9 Signs of Disease That Are Written All Over Your Face
Forty-one percent of the women reported taking hormone replacement therapy at the time of their calcium scan. Use of hormone therapy was highest between and gradually decreased during the study period from more than 60 percent of women in to 23 percent of women in Just over 6 percent of the women died during an average follow-up period of eight years. Those using hormone replacement therapy were significantly older than those not on the therapy, with an average age of 60 years in the non-therapy group compared to an average age of 64 years in the group taking the therapy.
To account for this difference in their analysis, the researchers performed statistical adjustments and also assessed outcomes for separate age groups, divided into five-year intervals. After accounting for age, coronary calcium score and cardiovascular risk factors including diabetes, high blood pressure and high cholesterol, women using hormone replacement therapy were overall 30 percent less likely to die than those not on hormone therapy.
Women using hormone replacement therapy were also 20 percent more likely to have a coronary calcium score of zero the lowest possible score, indicating a low likelihood of heart attack and 36 percent less likely to have a coronary calcium score above indicative of severe atherosclerosis and high heart attack risk.
Estrogen is thought to be protective of heart health through its beneficial effects on cholesterol and because it increases the flexibility of blood vessels and arteries, allowing them to accommodate blood flow. Studies show that pre-menopausal women, who produce high levels of estrogen, typically have the cardiovascular health of men 10 to 20 years younger than them, but rates of heart disease increase dramatically after menopause, when estrogen levels plummet. By replacing the natural estrogen lost during menopause, hormone replacement therapy could be one way for women to regain the cardiovascular benefits of estrogen, Arnson said.
Women and their doctors weigh many factors when deciding whether or not to use hormone replacement therapy. This study involved a larger number of patients and a longer follow-up time than most other recent studies, and it offers new evidence on potential cardiovascular and survival benefits. It does not, however, offer definitive insights on which groups are likely to benefit most or weigh in on cancer-related or other potential risks. Women who have already had a heart attack, have known heart disease or have a history of blood clots are advised against taking hormone replacement therapy.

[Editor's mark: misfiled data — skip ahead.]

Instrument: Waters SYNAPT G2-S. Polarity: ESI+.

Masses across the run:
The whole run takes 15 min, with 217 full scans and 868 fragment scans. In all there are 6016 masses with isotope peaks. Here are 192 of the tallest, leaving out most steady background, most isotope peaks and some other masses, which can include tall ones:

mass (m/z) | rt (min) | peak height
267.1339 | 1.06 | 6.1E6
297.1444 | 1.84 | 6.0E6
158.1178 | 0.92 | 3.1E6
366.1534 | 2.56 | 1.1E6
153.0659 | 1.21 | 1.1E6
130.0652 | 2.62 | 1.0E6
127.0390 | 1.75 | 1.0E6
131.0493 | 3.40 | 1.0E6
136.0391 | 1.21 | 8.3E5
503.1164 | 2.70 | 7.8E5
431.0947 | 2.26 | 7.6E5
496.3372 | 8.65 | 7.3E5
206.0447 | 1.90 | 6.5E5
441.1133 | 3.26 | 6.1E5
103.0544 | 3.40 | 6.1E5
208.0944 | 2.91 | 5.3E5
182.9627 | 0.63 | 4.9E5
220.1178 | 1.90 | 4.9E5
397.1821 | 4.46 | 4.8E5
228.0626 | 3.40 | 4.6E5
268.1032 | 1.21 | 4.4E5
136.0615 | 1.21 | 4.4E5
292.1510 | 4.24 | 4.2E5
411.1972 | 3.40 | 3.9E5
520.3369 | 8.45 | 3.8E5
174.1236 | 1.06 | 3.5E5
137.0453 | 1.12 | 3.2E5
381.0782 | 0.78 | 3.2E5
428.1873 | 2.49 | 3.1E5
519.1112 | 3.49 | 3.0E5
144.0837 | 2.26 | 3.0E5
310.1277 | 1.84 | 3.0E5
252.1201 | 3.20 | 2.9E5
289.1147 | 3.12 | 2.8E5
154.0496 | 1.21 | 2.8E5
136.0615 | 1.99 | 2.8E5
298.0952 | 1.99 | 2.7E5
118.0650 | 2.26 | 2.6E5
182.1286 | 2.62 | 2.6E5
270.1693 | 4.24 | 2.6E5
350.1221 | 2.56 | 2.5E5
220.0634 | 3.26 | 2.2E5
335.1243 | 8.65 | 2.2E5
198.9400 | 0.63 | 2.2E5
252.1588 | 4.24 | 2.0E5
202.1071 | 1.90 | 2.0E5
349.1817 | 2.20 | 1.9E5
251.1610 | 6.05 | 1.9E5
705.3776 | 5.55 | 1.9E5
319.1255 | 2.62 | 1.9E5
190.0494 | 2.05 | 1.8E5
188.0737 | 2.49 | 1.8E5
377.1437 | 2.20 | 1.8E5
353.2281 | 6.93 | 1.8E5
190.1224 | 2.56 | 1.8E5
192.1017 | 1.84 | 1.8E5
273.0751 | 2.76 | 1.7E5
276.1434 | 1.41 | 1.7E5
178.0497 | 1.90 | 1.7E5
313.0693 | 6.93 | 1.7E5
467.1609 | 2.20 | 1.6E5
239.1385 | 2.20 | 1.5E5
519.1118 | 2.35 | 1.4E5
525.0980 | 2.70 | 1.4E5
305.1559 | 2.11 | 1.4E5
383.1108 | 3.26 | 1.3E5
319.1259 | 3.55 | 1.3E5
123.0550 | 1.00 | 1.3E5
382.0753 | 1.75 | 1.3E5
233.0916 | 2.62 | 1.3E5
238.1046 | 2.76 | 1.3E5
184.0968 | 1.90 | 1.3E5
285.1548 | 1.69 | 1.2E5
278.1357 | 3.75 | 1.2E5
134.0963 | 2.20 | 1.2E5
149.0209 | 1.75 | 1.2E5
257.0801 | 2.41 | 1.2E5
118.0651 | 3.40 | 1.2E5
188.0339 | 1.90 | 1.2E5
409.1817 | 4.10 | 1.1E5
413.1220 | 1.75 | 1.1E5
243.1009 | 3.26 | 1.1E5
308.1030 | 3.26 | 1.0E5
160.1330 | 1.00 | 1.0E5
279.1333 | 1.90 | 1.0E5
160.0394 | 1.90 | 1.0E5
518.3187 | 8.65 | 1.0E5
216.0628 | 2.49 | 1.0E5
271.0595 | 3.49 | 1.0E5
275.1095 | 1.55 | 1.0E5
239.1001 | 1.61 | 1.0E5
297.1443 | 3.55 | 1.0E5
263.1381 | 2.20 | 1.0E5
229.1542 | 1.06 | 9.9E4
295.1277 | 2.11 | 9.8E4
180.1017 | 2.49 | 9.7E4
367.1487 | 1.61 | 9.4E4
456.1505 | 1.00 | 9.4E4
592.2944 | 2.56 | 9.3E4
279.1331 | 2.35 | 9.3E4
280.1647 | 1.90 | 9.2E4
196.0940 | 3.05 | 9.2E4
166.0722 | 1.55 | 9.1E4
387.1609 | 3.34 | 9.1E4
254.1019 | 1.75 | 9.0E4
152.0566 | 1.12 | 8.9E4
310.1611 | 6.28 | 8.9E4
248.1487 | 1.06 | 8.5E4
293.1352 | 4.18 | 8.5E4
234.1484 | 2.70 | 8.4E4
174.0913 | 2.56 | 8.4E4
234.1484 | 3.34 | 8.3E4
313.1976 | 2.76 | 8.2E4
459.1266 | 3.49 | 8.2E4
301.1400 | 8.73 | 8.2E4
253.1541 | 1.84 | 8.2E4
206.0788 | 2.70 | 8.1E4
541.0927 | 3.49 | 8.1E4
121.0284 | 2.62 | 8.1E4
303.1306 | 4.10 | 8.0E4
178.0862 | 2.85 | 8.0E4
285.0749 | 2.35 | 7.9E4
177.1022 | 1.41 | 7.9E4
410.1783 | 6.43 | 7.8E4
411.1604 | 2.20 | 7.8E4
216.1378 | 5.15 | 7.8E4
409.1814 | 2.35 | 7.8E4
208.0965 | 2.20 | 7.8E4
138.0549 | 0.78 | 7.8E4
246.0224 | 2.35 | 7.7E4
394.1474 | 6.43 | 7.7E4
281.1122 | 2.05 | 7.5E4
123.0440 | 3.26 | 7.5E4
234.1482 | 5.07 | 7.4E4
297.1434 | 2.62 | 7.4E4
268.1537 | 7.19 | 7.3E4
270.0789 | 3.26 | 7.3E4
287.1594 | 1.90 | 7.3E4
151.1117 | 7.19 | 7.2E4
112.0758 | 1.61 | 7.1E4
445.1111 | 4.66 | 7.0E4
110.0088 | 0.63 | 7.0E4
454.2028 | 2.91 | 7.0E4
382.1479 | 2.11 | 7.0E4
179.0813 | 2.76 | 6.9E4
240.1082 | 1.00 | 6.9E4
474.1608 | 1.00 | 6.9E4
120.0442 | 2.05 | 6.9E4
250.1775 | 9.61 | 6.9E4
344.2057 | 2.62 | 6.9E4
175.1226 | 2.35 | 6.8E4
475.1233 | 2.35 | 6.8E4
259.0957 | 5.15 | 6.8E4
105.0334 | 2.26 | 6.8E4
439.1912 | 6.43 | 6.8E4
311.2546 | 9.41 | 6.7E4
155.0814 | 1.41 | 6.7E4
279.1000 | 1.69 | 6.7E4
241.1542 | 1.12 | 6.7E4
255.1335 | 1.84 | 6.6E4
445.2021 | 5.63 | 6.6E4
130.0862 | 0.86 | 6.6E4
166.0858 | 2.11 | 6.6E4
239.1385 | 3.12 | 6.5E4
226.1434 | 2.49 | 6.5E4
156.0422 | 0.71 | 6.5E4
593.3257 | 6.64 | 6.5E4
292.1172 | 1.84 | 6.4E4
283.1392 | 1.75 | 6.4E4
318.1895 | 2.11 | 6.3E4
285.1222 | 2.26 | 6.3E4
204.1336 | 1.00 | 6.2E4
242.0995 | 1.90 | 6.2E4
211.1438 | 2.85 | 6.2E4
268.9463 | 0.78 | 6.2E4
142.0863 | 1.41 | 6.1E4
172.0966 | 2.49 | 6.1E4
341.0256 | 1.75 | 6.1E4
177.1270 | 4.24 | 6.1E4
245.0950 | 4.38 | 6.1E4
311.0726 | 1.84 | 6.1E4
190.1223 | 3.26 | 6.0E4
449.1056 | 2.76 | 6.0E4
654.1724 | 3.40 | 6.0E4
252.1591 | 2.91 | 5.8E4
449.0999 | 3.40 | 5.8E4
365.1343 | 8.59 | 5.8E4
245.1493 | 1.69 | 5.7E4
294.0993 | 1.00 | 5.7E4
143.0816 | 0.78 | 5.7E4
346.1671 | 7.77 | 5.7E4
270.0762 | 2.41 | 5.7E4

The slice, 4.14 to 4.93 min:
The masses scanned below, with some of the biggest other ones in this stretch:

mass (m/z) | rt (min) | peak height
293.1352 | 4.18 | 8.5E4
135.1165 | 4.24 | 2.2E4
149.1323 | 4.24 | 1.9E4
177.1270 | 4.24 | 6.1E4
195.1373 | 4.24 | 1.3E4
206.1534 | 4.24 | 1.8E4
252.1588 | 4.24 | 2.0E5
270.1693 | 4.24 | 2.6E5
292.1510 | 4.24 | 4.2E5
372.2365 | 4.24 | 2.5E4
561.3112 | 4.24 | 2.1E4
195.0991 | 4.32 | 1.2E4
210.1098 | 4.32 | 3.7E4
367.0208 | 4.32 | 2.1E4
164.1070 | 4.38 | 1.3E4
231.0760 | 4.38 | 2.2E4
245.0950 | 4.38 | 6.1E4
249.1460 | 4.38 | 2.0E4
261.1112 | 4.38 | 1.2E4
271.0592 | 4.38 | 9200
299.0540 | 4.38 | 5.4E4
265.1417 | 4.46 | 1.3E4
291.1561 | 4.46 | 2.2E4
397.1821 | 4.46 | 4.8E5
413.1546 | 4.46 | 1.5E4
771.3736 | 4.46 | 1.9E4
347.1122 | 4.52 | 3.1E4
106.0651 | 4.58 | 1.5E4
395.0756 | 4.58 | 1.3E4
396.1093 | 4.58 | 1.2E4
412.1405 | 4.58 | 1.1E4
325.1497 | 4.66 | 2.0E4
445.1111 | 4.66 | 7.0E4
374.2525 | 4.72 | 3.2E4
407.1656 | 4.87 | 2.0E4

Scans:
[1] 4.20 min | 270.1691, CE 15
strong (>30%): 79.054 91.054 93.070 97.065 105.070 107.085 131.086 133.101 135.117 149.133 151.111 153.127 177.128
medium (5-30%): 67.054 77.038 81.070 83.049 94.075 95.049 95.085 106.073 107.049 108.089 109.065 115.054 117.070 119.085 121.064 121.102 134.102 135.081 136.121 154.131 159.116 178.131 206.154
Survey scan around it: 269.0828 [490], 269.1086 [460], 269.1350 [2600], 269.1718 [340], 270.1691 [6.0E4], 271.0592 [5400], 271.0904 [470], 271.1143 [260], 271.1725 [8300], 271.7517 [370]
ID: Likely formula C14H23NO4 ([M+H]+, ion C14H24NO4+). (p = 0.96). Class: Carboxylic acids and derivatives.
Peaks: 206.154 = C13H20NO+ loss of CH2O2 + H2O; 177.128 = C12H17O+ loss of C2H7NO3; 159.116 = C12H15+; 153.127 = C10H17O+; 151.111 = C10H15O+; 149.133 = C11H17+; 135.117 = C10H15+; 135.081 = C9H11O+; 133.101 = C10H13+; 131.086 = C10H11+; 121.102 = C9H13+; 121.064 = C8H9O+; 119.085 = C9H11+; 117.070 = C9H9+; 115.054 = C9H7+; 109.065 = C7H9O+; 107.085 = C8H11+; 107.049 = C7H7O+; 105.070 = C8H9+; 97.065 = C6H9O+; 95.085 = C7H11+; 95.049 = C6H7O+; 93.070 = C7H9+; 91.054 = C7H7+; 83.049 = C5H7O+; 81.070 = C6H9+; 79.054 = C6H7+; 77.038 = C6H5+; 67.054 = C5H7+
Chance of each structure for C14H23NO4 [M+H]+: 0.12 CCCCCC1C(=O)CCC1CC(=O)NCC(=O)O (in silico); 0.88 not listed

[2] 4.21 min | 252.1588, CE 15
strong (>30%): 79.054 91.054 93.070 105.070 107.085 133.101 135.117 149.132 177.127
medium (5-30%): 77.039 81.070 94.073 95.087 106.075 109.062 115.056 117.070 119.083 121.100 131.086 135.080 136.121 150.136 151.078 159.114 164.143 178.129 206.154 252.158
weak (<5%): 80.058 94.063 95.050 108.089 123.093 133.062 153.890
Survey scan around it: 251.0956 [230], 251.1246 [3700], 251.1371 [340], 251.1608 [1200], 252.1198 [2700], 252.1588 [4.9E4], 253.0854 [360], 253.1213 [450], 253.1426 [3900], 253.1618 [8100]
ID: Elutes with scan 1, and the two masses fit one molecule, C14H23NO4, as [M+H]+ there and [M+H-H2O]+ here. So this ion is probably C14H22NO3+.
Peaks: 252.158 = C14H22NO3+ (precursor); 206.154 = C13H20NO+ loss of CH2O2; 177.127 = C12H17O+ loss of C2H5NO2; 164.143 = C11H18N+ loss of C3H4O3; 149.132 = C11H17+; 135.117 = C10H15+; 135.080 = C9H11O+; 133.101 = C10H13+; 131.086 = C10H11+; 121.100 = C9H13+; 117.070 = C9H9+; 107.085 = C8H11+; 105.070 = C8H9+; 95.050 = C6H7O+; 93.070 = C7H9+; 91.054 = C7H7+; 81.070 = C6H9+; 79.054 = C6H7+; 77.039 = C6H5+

The meeting runs March The ACC's Annual Scientific Session , which in will be March in Washington, brings together cardiologists and cardiovascular specialists from around the world to share the newest discoveries in treatment and prevention. People respond to stressful situations differently.
Hormone Replacement Therapy Associated with Lower Mortality - American College of Cardiology
Some react strongly to a situation. Others are relaxed and unconcerned. Luckily, you can decrease the effect of stress on your body.
First, identify situations that cause stress. Although difficult, try to control your mental and physical reactions to these stressful situations.
Try the following to help manage stress and keep your heart healthy. Exercise can help counteract the harmful effects of stress.
For heart health, aim for at least 30 to 40 minutes, 4 to 5 days a week. Exercise can help to improve cardiovascular health by controlling weight, improving cholesterol , and lowering blood pressure. Exercise has another benefit that lowers stress. People who exercise have a reduced physical response to stress. Their blood pressure and heart rates don't go up as high as people under stress who don't exercise. Regular exercise can also reduce the risk of depression, another risk factor for heart disease.
Need exercise motivation? Get a pedometer and try to walk 10, to 12, steps per day. This may also help you maintain your weight. With a pedometer, you get instant feedback and credit for all you do, such as taking the stairs instead of the elevator.
Research suggests that having a strong support network like being married, having someone you can talk to and trust, or belonging to organizations or a religion can reduce your stress level and your risk of heart disease. If you already have heart disease, this same network can help reduce your risk for heart attack.
Having at least one person you can rely on takes a heavy burden off you and provides comfort. A strong support system helps you take better care of yourself, too. Research shows that a lack of social support increases the chance of engaging in unhealthy behaviors like smoking, eating a high-fat diet, and drinking too much alcohol. Depression and anxiety can increase your risk of dying from heart disease, if you already have it.
Research suggests that long-term anxiety or emotional stress can increase the risk for sudden cardiac death.
- Presenting Venous Thromboembolism: Prophylactic Options for Patients at Different Risk Levels.
- Active Lessons for Active Brains: Teaching Boys and Other Experiential Learners, Grades 3-10;
- Sex hormones and your heart.
- Yesterdays Promise.
- Endogenous estrogen;
- Do menopausal women have an increased risk of cardiovascular disease?!
To reduce your anxiety level, try activities that reduce stress like yoga, walking meditation, traditional meditation, guided imagery, or other methods. Look for classes in your area. Alcohol, tobacco, and caffeine can increase feelings of anxiety and increase your stress and blood pressure.